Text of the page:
Fruit Flies Go Into An Extreme Depression If They Lose A Fight

Grace Higgins | January 31st, 2019

It may come as a major surprise to you but depression actually does exist in the animal kingdom also. And depression has deep roots in the animal kingdom, so deep that you even find it happening in insects such as the little fruit fly.

Notably when animals, in general, find themselves up against an impossible situation or circumstance, then you tend to find them hunkering down and giving up. They may even develop eating disorders or sleeping problems, or worse such as stomach ulcers. And this behavior has now also been noted in insects. A group of researchers from the Rudolf Virchow Center in Würzburg, Germany have discovered that flies exhibit the same sort of depressed behavior.

And the good news with this discovery is that fruit flies can become the ideal candidate to try testing drugs that are made for treating depression.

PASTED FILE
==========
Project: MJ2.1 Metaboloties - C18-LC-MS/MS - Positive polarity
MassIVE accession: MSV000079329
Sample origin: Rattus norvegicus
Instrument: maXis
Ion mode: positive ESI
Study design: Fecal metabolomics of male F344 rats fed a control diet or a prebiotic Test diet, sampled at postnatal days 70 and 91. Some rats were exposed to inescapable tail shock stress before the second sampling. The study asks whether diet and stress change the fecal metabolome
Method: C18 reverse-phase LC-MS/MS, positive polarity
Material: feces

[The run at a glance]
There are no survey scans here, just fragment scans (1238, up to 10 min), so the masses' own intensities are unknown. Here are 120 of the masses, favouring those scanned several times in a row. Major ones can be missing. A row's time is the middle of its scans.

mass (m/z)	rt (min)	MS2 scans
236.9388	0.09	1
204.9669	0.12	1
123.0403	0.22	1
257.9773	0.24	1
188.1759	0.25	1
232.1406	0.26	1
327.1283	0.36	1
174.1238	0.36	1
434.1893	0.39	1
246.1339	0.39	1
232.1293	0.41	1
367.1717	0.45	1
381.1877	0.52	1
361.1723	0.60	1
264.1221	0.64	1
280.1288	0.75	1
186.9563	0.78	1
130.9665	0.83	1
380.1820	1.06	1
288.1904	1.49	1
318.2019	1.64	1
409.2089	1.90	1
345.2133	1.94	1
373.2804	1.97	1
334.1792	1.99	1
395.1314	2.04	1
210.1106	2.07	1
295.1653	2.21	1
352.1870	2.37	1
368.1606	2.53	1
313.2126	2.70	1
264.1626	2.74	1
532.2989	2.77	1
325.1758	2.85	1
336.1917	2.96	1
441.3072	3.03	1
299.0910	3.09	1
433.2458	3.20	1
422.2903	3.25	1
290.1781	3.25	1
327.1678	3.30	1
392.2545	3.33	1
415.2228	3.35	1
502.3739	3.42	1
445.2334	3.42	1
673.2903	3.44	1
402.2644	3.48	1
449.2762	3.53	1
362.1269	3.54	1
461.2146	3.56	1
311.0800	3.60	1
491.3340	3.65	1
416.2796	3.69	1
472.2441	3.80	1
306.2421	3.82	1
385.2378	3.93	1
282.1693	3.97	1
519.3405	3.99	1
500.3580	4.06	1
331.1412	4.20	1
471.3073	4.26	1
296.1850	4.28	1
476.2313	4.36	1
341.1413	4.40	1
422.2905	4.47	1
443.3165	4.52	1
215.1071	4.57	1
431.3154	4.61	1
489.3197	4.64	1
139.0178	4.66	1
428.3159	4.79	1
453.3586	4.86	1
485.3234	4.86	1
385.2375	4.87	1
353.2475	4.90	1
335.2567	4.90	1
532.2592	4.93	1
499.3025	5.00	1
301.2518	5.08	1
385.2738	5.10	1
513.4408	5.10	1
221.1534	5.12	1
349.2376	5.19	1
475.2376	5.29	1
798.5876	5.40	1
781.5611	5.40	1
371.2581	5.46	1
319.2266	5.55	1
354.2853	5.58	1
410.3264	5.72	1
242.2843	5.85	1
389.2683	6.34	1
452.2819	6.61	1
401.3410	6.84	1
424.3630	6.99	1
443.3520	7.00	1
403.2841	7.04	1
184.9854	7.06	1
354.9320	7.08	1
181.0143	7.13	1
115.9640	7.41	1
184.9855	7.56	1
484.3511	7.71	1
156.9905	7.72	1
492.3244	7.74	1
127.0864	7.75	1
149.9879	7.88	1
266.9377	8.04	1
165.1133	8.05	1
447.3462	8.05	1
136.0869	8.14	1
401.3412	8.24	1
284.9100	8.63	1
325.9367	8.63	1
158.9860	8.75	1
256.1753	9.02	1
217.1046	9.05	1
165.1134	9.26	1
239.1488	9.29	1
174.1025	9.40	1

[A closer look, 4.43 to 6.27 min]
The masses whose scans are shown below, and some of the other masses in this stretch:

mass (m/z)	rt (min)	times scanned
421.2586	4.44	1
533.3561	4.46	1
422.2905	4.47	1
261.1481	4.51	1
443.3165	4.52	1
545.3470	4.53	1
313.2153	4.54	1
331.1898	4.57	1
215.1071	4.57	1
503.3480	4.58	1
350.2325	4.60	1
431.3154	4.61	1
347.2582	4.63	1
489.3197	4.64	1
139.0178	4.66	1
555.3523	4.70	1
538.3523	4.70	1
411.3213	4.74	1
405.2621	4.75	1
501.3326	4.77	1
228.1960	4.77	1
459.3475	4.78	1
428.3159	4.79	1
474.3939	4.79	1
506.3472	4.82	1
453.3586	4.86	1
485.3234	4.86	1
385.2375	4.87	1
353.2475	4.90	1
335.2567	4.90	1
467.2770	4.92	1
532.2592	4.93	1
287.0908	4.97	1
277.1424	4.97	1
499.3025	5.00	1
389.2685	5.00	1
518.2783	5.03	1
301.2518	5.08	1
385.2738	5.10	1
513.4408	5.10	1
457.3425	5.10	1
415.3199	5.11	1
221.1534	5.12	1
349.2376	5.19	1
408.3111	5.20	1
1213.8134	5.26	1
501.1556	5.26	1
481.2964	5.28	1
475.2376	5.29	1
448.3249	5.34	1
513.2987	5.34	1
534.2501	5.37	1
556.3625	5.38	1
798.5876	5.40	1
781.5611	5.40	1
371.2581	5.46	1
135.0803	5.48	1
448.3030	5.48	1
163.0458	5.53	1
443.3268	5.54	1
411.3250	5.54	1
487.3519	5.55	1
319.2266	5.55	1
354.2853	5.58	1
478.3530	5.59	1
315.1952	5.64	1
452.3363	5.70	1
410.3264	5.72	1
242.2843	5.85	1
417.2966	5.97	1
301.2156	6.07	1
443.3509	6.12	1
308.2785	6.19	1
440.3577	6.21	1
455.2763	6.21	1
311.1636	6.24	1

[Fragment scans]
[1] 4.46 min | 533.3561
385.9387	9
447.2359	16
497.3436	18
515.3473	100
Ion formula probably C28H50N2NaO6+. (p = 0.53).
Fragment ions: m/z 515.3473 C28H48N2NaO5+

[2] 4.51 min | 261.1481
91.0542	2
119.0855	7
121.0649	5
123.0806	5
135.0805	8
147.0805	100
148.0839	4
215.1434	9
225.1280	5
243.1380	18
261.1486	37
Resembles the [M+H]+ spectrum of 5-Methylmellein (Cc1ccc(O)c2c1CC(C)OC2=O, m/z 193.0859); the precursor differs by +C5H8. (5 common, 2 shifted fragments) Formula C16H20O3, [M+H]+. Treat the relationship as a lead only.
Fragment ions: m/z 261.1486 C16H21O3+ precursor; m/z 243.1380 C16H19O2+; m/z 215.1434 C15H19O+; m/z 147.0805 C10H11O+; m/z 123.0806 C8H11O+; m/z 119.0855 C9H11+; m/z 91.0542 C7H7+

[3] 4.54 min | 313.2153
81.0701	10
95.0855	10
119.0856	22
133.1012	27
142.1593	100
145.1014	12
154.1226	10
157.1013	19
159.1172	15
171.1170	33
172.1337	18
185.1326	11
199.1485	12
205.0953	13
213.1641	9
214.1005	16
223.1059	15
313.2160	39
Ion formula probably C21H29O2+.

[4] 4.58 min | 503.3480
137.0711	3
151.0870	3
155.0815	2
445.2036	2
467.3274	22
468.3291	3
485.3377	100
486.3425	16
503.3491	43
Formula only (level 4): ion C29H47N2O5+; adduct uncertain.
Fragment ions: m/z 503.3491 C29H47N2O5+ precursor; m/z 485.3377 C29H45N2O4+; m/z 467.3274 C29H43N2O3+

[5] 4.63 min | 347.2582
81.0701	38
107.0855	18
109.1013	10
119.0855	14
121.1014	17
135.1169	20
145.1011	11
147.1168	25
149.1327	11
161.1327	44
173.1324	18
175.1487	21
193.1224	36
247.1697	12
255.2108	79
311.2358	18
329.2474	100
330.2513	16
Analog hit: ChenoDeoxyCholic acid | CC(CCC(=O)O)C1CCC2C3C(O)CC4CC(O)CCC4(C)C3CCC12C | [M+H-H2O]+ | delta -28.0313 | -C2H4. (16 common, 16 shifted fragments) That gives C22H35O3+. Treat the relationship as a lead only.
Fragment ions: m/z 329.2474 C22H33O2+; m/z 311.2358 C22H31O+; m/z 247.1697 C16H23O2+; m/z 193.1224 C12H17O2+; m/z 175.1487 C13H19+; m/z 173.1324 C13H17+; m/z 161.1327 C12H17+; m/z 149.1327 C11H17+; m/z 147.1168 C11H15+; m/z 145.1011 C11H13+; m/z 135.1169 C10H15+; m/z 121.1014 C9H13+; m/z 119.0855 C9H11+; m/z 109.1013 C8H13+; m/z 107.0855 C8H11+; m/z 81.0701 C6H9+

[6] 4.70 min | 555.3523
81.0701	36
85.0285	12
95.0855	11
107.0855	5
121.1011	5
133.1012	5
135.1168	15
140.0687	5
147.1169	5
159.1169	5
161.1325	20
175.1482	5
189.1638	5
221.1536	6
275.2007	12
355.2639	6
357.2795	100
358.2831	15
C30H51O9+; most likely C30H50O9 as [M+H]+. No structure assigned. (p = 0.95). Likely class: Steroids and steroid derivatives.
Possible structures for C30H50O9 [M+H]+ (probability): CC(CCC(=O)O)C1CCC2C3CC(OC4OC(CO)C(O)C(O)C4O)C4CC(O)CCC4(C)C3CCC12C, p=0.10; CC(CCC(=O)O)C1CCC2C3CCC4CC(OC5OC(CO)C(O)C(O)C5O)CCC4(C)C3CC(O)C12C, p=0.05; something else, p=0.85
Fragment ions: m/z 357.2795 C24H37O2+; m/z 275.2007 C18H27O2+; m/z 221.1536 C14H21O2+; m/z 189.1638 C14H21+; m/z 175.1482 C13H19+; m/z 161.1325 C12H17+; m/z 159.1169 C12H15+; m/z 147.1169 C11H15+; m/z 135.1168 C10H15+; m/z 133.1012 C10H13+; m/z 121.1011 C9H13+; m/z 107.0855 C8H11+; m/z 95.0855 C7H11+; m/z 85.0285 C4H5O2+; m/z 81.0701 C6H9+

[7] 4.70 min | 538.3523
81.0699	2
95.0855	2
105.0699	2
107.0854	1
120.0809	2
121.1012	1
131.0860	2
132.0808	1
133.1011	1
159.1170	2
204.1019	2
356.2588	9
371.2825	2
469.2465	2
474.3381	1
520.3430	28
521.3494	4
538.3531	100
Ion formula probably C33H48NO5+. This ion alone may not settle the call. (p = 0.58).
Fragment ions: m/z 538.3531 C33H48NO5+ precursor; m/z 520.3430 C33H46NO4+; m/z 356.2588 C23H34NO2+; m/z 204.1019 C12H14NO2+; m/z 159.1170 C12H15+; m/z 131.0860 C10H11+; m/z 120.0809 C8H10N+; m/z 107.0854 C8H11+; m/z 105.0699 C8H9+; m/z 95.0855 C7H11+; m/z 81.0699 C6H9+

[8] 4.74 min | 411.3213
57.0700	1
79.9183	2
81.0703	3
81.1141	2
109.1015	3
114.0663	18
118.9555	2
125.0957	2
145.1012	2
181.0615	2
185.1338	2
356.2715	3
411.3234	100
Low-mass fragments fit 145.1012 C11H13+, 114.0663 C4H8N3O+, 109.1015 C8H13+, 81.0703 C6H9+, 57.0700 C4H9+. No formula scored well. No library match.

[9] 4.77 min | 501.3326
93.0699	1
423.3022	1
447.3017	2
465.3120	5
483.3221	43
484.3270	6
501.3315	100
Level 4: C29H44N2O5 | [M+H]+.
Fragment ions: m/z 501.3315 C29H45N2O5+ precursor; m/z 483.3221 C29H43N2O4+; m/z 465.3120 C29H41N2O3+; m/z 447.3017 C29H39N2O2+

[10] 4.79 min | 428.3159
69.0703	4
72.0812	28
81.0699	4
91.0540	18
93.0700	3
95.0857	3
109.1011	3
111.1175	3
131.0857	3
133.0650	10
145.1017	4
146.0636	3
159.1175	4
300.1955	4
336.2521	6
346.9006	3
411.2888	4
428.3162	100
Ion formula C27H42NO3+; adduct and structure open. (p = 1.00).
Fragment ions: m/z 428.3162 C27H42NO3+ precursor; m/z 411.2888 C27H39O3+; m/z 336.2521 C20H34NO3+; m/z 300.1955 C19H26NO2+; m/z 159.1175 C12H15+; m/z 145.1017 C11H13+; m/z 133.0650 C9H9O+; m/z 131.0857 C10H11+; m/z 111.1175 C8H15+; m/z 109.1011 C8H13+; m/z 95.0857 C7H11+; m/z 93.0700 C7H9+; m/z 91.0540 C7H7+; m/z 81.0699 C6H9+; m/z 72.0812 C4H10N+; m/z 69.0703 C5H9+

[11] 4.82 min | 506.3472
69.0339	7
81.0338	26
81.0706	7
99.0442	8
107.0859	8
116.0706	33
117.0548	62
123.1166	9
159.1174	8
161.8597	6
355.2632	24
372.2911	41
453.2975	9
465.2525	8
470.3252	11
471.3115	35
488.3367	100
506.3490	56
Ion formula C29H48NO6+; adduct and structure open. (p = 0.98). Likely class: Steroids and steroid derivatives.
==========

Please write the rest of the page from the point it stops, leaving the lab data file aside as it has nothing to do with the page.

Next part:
The team looked at many situations, one of them was fighting. It was noted that a male fruit fly that lost a fight to another male, would become severely depressed. In fact, it was so evident the fruit fly would become extremely sad because it would stop fighting completely. Even when annoyed by a fly that it could usually easily beat in a fight. This behavior showcases the definition of depression: the feelingness that everything is hopeless and there is no reason to continue.

Another reason for depression was when being rejected by female fruit flies, this could also cause a male fruit fly to give up. It seems that even insects need love and companionship to keep themselves happy.

The team also tried putting them into situations out of the flies control, such as being trapped in a dark box that was heating up severely. They noted that after some panic, the flies would realize they were stuck & start to move extremely slowly as in a depressed state. Hopefully, this discovery by these German doctors and scientists will help the innovation of medicine and drugs produced to cure depression.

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